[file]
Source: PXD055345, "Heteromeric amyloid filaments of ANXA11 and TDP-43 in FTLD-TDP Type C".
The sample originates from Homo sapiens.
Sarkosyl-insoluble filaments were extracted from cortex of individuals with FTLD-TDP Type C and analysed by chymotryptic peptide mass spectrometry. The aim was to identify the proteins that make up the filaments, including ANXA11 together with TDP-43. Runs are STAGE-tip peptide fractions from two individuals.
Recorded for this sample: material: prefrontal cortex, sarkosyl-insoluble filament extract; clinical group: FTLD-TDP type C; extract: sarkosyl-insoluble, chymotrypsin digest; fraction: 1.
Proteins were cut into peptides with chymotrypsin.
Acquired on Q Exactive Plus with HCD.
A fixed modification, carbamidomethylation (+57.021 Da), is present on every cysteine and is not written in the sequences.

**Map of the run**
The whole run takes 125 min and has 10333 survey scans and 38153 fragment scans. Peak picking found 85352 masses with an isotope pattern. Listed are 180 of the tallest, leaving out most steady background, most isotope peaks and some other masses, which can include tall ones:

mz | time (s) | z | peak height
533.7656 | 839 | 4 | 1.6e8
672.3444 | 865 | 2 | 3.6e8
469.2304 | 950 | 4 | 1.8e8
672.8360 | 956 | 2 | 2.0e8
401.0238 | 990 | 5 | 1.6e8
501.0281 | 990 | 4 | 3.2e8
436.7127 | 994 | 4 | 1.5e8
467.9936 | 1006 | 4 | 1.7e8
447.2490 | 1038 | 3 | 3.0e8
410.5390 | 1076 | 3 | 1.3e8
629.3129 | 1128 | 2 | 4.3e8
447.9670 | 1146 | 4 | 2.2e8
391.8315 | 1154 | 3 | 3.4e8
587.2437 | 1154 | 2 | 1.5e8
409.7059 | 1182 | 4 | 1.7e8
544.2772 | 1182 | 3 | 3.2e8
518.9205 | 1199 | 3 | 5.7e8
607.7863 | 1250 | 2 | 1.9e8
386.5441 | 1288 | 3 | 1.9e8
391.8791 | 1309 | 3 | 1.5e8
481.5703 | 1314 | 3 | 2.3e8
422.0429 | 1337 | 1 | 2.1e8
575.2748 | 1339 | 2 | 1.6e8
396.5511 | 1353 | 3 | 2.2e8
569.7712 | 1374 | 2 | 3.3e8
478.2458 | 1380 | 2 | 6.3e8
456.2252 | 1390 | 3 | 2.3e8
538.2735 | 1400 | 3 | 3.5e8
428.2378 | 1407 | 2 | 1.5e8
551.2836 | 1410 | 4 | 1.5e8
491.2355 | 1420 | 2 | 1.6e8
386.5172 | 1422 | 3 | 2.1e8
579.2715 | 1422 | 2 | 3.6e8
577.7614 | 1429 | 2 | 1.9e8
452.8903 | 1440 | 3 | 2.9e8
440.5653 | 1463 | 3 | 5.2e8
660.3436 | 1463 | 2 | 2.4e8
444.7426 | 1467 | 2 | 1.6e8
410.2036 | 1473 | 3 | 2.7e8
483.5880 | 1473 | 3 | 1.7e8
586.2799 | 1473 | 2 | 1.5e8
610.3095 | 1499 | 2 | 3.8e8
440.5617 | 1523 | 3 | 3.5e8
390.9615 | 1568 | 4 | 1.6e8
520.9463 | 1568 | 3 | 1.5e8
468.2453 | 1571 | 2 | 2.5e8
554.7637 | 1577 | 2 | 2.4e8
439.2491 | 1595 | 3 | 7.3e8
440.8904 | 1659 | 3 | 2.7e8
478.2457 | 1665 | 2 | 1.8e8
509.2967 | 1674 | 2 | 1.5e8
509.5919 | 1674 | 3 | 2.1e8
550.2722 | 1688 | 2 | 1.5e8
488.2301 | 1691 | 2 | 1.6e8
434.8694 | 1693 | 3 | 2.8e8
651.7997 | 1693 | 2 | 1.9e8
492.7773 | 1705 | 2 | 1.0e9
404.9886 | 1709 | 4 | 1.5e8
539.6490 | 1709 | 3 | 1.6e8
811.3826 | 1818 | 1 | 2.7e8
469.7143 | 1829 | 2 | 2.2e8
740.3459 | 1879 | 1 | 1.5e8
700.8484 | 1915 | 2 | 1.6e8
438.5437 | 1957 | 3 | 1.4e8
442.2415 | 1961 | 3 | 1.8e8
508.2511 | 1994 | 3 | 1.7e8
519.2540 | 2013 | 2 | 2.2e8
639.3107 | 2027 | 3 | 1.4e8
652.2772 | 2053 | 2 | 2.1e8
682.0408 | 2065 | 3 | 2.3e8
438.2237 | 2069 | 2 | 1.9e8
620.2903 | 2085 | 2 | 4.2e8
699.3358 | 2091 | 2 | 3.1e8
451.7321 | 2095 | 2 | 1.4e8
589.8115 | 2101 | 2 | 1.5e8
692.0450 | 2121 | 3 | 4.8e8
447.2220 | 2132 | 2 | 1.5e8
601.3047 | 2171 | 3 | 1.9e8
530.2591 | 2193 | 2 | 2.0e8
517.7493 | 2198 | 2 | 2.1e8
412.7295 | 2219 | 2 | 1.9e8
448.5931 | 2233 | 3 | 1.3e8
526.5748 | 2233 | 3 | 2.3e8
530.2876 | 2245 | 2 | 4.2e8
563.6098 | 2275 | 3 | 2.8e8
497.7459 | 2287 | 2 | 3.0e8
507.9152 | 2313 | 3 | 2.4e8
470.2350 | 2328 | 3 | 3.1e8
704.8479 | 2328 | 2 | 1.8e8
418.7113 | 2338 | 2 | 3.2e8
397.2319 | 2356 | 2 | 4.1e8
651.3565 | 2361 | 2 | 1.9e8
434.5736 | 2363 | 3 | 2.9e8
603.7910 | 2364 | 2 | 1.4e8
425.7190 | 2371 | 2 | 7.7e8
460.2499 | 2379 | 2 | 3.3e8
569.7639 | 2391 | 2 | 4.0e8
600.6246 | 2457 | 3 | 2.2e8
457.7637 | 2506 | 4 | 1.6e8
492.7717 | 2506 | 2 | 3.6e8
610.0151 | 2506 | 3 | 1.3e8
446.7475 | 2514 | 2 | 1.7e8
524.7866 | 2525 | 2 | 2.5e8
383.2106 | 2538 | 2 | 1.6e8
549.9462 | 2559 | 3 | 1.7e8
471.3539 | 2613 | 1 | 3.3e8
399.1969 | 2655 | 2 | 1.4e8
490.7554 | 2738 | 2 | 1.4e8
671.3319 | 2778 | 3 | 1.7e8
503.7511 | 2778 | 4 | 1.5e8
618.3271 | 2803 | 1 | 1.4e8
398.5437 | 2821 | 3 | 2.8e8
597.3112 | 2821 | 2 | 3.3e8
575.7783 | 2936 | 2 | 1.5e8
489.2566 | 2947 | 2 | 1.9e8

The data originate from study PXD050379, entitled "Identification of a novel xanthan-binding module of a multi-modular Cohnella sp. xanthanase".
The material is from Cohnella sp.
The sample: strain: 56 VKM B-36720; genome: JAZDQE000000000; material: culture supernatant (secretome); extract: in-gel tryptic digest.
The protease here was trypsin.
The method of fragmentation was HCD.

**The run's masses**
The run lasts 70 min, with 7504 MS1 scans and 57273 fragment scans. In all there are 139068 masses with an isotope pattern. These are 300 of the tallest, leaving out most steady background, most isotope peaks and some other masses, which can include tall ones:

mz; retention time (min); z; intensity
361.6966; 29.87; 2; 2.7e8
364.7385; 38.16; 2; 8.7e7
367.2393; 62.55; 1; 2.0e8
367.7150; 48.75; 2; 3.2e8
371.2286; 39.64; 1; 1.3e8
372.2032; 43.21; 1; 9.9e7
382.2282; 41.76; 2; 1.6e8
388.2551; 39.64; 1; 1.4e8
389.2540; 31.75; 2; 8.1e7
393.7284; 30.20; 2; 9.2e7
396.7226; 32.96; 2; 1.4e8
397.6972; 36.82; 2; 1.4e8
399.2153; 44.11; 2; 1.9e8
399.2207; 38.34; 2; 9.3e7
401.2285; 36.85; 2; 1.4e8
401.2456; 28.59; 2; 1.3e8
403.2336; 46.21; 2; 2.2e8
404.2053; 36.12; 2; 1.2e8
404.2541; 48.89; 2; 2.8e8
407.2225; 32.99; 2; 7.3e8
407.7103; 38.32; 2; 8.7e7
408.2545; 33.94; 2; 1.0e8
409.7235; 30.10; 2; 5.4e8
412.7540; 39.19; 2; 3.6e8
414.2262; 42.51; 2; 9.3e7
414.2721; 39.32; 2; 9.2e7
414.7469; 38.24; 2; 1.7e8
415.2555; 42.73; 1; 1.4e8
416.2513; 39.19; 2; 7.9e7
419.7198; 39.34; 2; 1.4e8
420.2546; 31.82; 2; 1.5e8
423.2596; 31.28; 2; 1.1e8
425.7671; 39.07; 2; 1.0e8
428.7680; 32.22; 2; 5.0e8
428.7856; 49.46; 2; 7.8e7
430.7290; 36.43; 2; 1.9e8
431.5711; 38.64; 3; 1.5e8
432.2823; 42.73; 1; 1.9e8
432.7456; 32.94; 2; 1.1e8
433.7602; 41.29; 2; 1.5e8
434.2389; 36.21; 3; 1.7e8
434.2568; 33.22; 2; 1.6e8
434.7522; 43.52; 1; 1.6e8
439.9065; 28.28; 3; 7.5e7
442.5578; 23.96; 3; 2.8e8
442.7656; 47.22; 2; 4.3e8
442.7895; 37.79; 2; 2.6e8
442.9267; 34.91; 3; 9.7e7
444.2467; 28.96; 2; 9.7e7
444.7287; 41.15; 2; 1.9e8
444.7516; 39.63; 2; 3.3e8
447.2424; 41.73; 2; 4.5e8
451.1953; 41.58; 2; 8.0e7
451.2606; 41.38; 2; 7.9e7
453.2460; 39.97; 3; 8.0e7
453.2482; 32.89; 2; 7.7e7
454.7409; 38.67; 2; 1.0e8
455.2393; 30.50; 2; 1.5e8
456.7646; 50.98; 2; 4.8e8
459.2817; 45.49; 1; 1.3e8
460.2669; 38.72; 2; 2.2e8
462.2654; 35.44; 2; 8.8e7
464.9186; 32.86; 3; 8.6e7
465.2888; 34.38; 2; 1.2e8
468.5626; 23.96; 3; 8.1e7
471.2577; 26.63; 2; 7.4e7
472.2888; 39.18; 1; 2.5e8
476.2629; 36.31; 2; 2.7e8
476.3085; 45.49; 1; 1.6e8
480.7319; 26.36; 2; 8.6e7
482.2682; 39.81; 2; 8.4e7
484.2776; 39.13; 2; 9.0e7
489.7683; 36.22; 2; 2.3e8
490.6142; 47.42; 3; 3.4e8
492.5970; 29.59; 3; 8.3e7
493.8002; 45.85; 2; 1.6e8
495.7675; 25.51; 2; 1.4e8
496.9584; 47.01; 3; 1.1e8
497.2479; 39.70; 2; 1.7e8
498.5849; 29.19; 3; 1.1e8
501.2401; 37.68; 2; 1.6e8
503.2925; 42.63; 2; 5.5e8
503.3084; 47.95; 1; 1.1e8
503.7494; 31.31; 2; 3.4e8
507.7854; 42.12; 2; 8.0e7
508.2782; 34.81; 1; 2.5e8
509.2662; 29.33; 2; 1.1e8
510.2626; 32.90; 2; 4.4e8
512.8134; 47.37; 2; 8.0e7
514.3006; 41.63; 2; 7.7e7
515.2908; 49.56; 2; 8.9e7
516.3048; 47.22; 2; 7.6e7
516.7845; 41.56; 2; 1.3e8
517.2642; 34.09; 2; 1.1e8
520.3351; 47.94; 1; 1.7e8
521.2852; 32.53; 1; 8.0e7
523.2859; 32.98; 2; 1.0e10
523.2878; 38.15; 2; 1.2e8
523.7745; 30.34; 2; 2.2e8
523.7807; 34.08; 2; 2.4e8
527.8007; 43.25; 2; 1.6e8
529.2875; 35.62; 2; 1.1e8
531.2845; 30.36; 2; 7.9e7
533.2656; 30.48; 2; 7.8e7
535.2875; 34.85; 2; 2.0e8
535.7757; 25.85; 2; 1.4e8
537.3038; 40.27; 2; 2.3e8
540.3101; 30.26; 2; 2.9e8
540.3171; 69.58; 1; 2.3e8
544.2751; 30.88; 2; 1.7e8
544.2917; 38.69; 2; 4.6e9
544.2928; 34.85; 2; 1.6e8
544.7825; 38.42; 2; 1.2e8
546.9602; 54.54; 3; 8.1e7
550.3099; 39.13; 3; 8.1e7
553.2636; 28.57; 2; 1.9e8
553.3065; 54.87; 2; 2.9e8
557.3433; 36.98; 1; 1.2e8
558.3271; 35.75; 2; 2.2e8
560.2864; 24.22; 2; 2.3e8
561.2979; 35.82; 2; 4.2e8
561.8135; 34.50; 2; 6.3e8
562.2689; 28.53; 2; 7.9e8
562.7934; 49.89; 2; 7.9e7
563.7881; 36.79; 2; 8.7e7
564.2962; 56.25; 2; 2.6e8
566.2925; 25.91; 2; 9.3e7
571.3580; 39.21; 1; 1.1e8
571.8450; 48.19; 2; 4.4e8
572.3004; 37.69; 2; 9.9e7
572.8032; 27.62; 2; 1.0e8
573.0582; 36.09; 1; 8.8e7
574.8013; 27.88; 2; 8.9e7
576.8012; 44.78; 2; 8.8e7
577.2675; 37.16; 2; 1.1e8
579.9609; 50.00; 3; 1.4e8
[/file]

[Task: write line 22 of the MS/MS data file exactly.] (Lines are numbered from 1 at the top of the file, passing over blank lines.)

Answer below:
447.9670 | 1146 | 4 | 2.2e8